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Inspired by Indivisible Movement meeting in Spokane, Timothy Lape is organizing progressives in Spokane Valley

UPDATED: Tue., Feb. 7, 2017, 10:13 p.m.

During the week where Spokane Valley state Rep. Matt Shea advanced to become House Minority Caucus chairman in Olympia, Timothy Lape decided it was time to organize progressives in Spokane Valley.

Lape is forming a chapter of the Indivisible Movement, a progressive grass-roots organization advocating resistance to President Donald Trump’s policies nationally and locally.

“We have to keep an eye on Matt Shea, and an eye on the Spokane Valley City Council,” Lape said. “We must make sure that the Valley council has our priorities in mind.”

Lape went to a “Resist Trump” meeting in Spokane last week.

“It was pretty amazing. I felt inspired,” Lape said. “So I decided I just had to get up and get started and do something in the Valley.”

Lape, who’s retired from an administrative position in Rockwood Health Systems’ cardiovascular unit, said he can’t shake a feeling that the Spokane Valley City Council is making decisions behind closed doors, though the state auditor found no evidence of that.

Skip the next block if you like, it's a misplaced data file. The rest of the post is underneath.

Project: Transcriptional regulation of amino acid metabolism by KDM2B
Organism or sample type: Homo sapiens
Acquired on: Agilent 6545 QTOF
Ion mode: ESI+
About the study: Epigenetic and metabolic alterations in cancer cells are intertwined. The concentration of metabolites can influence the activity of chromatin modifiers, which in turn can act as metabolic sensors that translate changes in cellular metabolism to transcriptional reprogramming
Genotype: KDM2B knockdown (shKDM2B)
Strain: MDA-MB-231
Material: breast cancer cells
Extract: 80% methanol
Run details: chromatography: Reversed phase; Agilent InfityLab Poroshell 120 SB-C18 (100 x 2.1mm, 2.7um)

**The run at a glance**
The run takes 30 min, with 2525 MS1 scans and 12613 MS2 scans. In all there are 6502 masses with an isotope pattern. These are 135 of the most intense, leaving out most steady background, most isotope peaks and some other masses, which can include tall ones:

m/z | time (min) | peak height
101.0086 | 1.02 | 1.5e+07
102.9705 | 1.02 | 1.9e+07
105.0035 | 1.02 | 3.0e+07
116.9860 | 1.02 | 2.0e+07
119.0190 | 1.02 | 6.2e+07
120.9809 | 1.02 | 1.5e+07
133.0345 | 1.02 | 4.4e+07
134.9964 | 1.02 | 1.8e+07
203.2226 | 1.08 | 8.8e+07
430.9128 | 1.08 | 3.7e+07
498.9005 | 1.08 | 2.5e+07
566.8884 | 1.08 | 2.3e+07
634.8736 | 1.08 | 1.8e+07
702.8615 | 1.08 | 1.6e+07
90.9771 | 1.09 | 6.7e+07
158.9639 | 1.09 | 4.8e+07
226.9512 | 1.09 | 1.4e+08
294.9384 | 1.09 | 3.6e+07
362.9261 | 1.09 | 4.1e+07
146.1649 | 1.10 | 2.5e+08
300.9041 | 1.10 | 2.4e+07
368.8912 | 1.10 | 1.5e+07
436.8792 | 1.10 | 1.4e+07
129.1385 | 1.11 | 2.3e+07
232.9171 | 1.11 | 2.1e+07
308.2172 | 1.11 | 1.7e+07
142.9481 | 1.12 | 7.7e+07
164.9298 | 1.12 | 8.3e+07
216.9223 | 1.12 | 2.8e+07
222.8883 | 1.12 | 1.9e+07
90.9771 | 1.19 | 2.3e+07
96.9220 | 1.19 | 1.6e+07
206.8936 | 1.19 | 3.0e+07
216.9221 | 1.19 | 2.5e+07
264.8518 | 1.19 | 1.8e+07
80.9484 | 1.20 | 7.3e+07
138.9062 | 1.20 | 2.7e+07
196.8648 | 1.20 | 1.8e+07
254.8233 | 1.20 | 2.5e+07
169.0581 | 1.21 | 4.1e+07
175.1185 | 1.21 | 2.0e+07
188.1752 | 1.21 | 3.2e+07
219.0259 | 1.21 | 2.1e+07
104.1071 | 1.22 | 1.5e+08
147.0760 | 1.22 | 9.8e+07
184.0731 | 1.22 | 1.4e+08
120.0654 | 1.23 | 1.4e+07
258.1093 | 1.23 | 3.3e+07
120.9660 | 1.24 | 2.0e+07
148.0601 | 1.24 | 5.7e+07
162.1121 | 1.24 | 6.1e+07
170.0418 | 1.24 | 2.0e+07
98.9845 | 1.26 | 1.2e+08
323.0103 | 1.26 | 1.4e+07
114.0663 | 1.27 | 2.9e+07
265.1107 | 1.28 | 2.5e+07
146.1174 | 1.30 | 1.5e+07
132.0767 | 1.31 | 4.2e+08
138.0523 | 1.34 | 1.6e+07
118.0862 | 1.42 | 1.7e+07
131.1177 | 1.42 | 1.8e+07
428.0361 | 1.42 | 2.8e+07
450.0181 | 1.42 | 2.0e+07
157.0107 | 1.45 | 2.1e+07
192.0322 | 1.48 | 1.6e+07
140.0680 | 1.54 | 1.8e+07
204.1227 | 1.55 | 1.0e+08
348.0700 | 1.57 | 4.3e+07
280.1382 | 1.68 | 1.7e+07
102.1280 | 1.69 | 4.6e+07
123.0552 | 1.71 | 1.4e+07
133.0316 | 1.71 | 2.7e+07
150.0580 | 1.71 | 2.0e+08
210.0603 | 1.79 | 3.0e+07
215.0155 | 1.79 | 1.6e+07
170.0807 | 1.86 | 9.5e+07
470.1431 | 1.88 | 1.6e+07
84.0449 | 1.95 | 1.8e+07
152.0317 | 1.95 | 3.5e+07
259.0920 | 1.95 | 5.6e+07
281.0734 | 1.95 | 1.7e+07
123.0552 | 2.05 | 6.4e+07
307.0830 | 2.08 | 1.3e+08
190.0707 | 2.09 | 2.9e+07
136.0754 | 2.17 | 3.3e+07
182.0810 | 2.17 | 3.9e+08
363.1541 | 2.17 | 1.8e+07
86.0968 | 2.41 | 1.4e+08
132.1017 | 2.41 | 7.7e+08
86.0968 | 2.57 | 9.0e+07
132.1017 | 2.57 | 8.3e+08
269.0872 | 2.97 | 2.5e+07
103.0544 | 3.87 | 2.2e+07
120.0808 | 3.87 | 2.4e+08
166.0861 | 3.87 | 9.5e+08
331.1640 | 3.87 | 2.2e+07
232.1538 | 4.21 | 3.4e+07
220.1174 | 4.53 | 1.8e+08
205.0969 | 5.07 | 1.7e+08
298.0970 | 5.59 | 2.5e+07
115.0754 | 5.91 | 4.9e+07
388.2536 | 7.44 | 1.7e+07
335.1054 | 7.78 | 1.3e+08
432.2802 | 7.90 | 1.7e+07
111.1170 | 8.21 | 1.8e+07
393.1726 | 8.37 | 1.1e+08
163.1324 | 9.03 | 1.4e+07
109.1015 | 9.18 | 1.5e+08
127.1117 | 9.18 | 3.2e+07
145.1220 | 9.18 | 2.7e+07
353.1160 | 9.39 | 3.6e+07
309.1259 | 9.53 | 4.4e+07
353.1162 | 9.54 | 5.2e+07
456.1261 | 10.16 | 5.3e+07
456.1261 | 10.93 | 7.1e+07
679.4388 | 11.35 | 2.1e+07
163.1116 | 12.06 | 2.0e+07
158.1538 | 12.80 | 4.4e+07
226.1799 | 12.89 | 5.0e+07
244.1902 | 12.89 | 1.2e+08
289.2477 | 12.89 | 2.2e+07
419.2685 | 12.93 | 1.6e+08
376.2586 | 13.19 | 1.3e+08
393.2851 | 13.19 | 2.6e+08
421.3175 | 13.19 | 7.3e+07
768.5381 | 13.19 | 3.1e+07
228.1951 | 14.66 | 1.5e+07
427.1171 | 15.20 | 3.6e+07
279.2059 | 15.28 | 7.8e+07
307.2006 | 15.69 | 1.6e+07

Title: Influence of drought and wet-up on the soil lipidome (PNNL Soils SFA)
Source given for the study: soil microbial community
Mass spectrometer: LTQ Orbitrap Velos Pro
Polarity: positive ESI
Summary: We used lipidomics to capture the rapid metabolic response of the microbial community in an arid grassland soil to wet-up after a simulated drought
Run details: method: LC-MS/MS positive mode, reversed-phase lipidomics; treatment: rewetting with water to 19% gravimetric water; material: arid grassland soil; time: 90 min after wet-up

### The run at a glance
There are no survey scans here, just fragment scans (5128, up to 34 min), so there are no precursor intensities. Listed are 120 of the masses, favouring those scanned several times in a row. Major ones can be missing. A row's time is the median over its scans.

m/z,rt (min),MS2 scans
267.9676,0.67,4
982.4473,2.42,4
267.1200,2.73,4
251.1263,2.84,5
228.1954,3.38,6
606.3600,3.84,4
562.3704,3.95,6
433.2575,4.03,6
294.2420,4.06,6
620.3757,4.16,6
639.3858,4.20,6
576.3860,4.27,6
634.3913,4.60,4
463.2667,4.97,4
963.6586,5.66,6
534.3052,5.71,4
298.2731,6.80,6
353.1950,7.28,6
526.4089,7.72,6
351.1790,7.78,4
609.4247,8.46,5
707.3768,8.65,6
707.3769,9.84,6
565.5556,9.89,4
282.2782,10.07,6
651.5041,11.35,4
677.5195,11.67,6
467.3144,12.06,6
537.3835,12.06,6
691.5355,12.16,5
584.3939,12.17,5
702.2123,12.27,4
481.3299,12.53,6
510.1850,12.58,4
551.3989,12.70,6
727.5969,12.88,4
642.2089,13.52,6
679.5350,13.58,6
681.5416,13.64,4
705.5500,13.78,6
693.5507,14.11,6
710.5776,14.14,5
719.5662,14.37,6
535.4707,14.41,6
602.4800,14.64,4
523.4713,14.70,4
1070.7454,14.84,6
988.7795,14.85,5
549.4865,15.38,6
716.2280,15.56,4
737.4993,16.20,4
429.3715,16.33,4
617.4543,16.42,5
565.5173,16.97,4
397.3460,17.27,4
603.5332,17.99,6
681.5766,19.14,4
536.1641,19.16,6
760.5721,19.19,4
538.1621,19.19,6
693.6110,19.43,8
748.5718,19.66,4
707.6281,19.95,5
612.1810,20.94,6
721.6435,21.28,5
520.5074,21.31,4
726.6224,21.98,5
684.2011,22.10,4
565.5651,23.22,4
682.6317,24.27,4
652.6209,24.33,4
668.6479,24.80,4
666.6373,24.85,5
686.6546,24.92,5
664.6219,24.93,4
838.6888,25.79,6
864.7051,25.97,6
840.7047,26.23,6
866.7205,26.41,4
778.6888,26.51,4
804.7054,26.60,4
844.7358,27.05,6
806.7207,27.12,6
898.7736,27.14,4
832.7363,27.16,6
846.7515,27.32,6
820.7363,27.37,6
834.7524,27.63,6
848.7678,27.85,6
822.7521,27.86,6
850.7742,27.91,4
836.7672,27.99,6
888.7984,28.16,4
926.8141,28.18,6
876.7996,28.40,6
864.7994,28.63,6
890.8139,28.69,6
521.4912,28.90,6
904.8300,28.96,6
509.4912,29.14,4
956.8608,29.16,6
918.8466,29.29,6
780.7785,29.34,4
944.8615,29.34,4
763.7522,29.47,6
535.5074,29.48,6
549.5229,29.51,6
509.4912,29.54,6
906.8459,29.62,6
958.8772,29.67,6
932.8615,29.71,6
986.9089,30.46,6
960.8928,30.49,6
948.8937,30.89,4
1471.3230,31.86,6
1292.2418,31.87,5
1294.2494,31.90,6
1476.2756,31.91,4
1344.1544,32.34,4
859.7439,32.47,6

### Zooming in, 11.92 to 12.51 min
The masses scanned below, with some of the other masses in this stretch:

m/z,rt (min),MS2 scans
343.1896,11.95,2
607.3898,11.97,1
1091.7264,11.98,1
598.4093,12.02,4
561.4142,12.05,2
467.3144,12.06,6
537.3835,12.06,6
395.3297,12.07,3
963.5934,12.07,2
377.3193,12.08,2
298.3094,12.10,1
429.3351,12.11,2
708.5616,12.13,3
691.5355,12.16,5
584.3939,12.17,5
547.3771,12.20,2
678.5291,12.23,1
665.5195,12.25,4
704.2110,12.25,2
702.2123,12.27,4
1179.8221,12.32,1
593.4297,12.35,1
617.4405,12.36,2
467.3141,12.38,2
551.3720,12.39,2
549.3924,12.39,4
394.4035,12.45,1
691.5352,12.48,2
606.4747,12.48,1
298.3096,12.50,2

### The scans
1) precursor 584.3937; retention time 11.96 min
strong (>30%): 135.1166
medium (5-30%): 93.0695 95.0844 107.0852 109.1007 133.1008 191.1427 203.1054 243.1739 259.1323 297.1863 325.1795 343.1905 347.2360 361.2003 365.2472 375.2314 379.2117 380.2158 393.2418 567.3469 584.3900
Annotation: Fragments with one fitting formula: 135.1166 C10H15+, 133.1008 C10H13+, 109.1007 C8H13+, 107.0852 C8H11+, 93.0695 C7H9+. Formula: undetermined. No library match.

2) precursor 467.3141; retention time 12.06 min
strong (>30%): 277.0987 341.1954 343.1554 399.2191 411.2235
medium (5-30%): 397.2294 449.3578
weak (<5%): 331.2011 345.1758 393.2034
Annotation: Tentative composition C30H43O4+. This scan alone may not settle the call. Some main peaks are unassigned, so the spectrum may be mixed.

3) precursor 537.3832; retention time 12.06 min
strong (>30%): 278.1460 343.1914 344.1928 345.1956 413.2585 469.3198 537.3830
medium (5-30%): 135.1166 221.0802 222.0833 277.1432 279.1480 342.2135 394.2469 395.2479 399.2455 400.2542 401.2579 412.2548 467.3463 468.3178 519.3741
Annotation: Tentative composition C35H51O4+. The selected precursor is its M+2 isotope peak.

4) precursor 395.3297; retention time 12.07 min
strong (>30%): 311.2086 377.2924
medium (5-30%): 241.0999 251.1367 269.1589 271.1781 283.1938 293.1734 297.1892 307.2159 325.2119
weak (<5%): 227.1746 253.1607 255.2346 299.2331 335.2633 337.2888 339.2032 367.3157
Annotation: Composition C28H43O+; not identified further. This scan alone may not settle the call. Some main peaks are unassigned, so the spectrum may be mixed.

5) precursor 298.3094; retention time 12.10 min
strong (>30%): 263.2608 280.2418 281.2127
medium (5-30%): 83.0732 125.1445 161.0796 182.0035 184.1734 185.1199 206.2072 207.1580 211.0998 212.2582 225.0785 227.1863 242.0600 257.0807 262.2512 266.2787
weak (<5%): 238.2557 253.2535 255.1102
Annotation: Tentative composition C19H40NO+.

Lape emphasized that the Indivisible Movement is driven by people in the community, not by ideas from the top. “Everyone’s ideas are equally good,” he said.

Five of seven positions on the Spokane Valley City Council are up for election this fall and candidates already are registering with the state Public Disclosure Commission, though it’s too soon to officially file to run with the Spokane County Elections Office.

The two who don’t have to defend their seats are Councilman Sam Wood and Deputy Mayor Arne Woodard.

Lape said he won’t be challenging anyone on the council.

“No, I’m not running for office, I’m too old and grumpy for that,” he said, but he hopes to get people who currently feel disenfranchised to attend City Council meetings.

Spokane Valley City Councilman Ed Pace was excited to hear about Lape’s idea.

“It’s not my side of the political spectrum and I will not join them,” Pace said, “but bring it on and run against all of us.”

The Indivisible Movement is borrowing it’s strategy – but not its agenda – from the tea party movement. The organization published practical guides on how to engage in community activism on Twitter and quickly gained traction. All the material may be found at

“To have something tangible, an organization like that is great,” Pace said. “I encourage them to show up.”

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